Professional experience

There are always major events which determine a professional career. They can be looked at as a challenge and a chance to improve specific knowledge. The milestones described herein contributed to my professional experience as a river engineer. One is never alone to take up these challenges and to present solutions. I would like to thank all those who made such experience possible and who worked with me in these decisive moments.


Martin Jaeggi


New Zealand braided rivers

Leave spent from Oct. 1978 to July 1979 at Lincoln University, Canterbury, New Zealand. Many opportunities to study wild braided gravel rivers. In a way, they are what Swiss rivers might have looked like in a natural stage. In a way I discovered there the field of river morphology. The acquired knowledge proved to be extremely useful for teaching and for a series of river restoration projects.

Rakaia River, Canterbury, New Zealand


The Reussdelta project

In autumn 1980, the idea presented by ILU of giving up the channelized river mouth of the Reuss into Lake of Lucerne and to restore a natural delta. Such an idea was then not conceivable at all from a traditional river engineering point of view. A feasibility study in a hydraulic model finally convinced about everyone concerned. Between 1988 and 1991 the project was realised. The area is now considered to be an alluvial zone of national importance.

The Reuss river mouth in 1980 (above) and after successful restoration in 1992 (Photos O. Lang, ILU)


The Emme investigation

From 1985 to 1987, the Laboratory of Hydraulics, Hydrology and Glaciology of the ETH Zurich and the Geographical Institute of the University of Bern were in charge of a fundamental investigation of the Emme river and its catchment. This triggered the development of the computer programme MORMO able to simulate bed load transport and river bed changes. A major result of the study was the fact river bed erosion was a long term effect of the 19th century river regulation and was not induced by recent disturbances. Local river widenings were proposed as an alternative to drop structures to control channel incision. A first widening was realised near Utzenstorf in 1991/1992.

Local river widening near Utzenstorf, at the same time a channel incision control measure and a river restoration


The Reuss flood in Uri 1987

On August 24, 1987, the Reuss river flooded a large part of the canton of Uri in Central Switzerland. In the steeper reaches, channel widening and meander migration damaged railway and motorway structures. It became apparent that in such rivers big boulders contribute to a certain bed stability for minor floods, whereas such extreme floods may just continue to model the valley topography.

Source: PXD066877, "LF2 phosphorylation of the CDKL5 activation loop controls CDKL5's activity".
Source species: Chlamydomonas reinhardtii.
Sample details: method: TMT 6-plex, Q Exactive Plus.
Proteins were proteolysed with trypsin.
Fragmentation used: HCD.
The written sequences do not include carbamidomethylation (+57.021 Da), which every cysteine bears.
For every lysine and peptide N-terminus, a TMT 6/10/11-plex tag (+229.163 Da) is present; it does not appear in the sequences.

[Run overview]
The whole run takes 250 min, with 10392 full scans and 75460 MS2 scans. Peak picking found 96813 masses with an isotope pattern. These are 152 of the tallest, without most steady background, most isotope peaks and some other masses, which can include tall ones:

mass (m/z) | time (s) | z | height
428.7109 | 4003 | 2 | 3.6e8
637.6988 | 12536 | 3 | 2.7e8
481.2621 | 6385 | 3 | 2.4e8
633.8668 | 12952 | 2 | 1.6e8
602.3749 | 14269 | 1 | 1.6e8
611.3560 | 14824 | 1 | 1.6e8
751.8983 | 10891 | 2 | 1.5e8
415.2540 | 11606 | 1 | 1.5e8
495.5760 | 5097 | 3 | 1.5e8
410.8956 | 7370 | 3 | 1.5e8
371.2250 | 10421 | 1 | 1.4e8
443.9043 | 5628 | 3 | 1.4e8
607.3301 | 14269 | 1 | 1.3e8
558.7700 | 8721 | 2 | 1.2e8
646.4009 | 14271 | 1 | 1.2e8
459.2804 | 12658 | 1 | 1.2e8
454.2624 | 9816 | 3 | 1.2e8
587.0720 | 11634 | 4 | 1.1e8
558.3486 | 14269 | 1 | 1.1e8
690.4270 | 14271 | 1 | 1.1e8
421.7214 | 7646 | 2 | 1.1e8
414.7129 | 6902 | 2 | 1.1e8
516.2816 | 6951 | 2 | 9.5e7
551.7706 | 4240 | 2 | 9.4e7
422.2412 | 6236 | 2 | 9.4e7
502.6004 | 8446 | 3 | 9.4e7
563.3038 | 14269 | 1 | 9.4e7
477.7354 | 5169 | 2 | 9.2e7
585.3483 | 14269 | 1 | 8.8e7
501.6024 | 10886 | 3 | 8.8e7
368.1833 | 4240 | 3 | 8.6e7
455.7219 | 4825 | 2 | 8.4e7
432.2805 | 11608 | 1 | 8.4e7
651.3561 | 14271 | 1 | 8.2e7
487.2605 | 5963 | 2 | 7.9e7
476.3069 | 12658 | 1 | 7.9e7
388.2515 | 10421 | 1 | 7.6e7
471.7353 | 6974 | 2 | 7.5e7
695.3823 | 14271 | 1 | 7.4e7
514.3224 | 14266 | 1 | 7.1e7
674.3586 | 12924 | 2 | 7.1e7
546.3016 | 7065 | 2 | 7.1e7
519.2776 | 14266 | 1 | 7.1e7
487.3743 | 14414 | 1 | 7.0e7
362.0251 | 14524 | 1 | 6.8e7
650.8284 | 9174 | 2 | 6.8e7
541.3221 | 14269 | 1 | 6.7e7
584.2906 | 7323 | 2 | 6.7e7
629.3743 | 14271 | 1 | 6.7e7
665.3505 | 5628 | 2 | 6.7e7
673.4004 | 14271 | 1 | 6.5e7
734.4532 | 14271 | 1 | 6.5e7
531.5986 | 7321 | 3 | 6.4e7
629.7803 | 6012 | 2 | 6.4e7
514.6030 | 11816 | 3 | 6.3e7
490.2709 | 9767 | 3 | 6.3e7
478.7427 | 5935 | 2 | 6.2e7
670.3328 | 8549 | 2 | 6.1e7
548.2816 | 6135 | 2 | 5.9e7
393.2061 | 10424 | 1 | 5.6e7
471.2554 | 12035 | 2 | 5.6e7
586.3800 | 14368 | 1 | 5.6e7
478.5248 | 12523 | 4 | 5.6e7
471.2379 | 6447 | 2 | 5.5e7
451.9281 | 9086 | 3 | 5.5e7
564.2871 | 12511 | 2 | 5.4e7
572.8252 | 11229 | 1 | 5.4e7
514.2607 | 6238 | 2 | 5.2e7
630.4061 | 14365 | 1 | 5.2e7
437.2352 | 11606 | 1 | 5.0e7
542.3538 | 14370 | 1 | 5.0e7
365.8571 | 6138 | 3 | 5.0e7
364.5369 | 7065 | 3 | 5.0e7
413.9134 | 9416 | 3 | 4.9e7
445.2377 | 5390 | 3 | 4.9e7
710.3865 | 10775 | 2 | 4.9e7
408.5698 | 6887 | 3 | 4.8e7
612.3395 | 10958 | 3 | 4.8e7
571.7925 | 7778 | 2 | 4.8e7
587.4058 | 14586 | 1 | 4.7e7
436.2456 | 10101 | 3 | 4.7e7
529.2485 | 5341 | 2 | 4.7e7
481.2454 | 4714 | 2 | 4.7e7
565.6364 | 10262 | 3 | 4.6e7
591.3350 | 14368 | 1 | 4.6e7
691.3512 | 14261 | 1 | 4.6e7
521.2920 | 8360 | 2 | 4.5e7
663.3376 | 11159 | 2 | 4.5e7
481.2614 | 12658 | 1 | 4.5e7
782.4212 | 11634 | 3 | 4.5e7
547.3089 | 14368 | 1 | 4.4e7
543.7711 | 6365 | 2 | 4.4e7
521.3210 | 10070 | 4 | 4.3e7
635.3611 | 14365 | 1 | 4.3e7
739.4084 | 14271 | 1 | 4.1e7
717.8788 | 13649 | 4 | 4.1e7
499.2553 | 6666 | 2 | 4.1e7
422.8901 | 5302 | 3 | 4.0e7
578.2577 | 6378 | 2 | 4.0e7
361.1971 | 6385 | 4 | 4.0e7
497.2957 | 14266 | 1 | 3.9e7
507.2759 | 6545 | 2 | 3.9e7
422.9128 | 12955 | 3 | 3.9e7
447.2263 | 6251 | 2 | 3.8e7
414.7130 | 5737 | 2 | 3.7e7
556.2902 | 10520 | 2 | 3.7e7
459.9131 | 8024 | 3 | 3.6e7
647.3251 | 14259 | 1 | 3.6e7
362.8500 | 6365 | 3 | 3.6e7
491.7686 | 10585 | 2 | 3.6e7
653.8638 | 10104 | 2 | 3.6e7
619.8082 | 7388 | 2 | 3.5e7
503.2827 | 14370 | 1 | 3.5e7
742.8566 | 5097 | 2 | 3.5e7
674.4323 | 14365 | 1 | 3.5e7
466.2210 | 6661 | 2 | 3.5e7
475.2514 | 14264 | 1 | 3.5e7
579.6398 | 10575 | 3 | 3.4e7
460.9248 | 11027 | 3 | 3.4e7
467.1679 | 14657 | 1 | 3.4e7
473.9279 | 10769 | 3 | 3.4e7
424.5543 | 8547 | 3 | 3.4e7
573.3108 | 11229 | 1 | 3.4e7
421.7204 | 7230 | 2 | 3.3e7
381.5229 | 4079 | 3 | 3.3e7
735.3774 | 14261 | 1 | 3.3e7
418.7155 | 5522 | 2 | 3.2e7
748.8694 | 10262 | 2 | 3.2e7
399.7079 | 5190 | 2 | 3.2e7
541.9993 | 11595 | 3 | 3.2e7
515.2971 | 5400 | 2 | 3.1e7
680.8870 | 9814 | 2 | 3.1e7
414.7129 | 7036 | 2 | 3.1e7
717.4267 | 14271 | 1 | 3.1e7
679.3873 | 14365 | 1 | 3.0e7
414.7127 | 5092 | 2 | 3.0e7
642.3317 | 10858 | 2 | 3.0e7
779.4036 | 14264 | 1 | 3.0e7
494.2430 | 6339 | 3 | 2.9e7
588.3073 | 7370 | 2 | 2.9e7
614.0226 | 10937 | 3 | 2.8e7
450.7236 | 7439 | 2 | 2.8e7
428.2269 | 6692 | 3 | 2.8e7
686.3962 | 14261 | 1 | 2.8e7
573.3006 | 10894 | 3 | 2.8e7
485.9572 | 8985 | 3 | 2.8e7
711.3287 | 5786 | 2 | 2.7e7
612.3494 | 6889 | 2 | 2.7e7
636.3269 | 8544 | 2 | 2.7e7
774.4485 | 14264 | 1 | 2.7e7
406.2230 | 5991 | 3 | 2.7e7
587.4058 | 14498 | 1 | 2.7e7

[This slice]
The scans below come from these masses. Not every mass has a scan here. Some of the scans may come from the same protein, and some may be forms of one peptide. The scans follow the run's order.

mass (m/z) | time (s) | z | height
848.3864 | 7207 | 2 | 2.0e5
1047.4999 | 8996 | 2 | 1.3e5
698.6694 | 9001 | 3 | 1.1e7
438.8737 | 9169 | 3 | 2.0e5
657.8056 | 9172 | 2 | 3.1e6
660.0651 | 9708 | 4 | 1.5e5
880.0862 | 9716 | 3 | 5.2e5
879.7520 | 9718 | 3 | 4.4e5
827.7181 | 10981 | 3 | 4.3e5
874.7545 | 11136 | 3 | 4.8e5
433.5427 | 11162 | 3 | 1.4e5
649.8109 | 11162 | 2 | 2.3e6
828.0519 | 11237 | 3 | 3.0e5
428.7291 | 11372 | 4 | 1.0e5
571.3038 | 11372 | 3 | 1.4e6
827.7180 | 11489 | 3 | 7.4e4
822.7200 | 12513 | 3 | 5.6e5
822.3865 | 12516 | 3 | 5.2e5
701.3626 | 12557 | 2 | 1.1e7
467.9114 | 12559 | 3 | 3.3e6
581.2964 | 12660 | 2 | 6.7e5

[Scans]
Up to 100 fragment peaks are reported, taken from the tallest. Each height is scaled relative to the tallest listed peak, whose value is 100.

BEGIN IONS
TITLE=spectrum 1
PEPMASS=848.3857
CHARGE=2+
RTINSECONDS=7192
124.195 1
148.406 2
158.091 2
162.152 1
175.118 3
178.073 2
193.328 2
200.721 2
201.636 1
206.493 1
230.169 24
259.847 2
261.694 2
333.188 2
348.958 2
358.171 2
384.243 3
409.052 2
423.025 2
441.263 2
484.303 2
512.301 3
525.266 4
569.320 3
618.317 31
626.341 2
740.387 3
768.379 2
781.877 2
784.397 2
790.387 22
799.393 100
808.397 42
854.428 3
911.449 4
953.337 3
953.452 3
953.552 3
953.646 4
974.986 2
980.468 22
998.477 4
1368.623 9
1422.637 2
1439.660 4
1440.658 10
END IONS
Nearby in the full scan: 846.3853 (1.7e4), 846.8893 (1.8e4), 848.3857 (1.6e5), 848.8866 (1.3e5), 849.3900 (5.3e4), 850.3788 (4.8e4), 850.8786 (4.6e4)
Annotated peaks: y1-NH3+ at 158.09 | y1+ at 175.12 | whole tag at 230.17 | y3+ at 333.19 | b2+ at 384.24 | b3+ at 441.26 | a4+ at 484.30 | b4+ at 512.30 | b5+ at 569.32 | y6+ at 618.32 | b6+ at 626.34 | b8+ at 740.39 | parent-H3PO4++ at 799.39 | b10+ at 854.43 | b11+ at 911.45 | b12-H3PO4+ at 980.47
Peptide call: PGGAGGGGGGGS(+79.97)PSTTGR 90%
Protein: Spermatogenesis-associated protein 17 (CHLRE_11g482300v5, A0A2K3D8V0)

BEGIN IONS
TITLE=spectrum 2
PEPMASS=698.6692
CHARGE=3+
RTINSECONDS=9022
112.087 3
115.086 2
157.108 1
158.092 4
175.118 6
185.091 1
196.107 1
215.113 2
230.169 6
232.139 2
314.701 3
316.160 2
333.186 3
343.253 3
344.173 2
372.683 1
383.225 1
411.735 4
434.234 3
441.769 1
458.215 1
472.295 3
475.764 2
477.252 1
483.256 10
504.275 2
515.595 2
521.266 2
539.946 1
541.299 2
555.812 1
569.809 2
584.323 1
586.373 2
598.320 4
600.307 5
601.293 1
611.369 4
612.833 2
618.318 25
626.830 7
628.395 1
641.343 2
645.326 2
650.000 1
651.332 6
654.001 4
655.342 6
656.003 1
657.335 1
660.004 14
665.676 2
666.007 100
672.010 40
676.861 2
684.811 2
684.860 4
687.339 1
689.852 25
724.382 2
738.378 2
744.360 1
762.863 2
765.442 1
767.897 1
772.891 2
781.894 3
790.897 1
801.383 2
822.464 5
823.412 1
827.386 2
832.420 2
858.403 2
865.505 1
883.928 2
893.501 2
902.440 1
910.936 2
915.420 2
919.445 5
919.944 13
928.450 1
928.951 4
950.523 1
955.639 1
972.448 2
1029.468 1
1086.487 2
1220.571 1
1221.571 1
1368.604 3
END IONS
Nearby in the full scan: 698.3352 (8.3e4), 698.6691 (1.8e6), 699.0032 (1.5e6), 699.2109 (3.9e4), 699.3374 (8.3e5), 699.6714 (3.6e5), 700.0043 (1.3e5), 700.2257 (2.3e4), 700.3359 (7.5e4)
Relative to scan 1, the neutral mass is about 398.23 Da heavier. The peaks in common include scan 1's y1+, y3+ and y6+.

In the lower part, the flood showed the limits of conventional river training design. Development in the alluvial plain behind the river dikes had taken place based an a somehow exaggerated safety feeling. The channelised river was able to carry a 100 year flood. However, this flood exceeded the design flood by about 25 %. The system totally collapsed. Three dam breaches were the consequence. Obstacles in the alluvial plain like a motorway embankment made the damage heavier.

New guidelines for flood protection have since then been developed in Switzerland (see FOWG). For increasingly higher and rare floods progressive increase of damage may be accepted. Categories of objects are introduced with variable degree of protection. Floods have to be managed beyond the design discharge of river channels. The scheme should not collapse for extreme floods. Residual risk has to be made transparent.

Inundation of the Reuss alluvial plain in the canton of Uri, on August 24, 1987 (photo Roger Meier, Baden)


The Saltina event in Brig 1993

On September 24, 1993, the Saltina river flooded the centre of the township of Brig - Glis in the canton of Valais. The bridge built at the upper end of the alluvial fan was the major cause. It had been lowered in 1958. Although nothing happened during minor floods, this time deposition of sediment occurred in the bridge section. Soon, water spilled over the bridge and away form the channel. This caused a further loss of transport capacity and amplified the deposition process.

This event made evident the role of sediment transport for floods of low frequency and the need for appropriate design of the structures concerned.


Sediment deposition upstream of the Saltina river bridge as a consequence of the loss of transport capacity at the bridge section by spilling of water over the bridge and away from the channel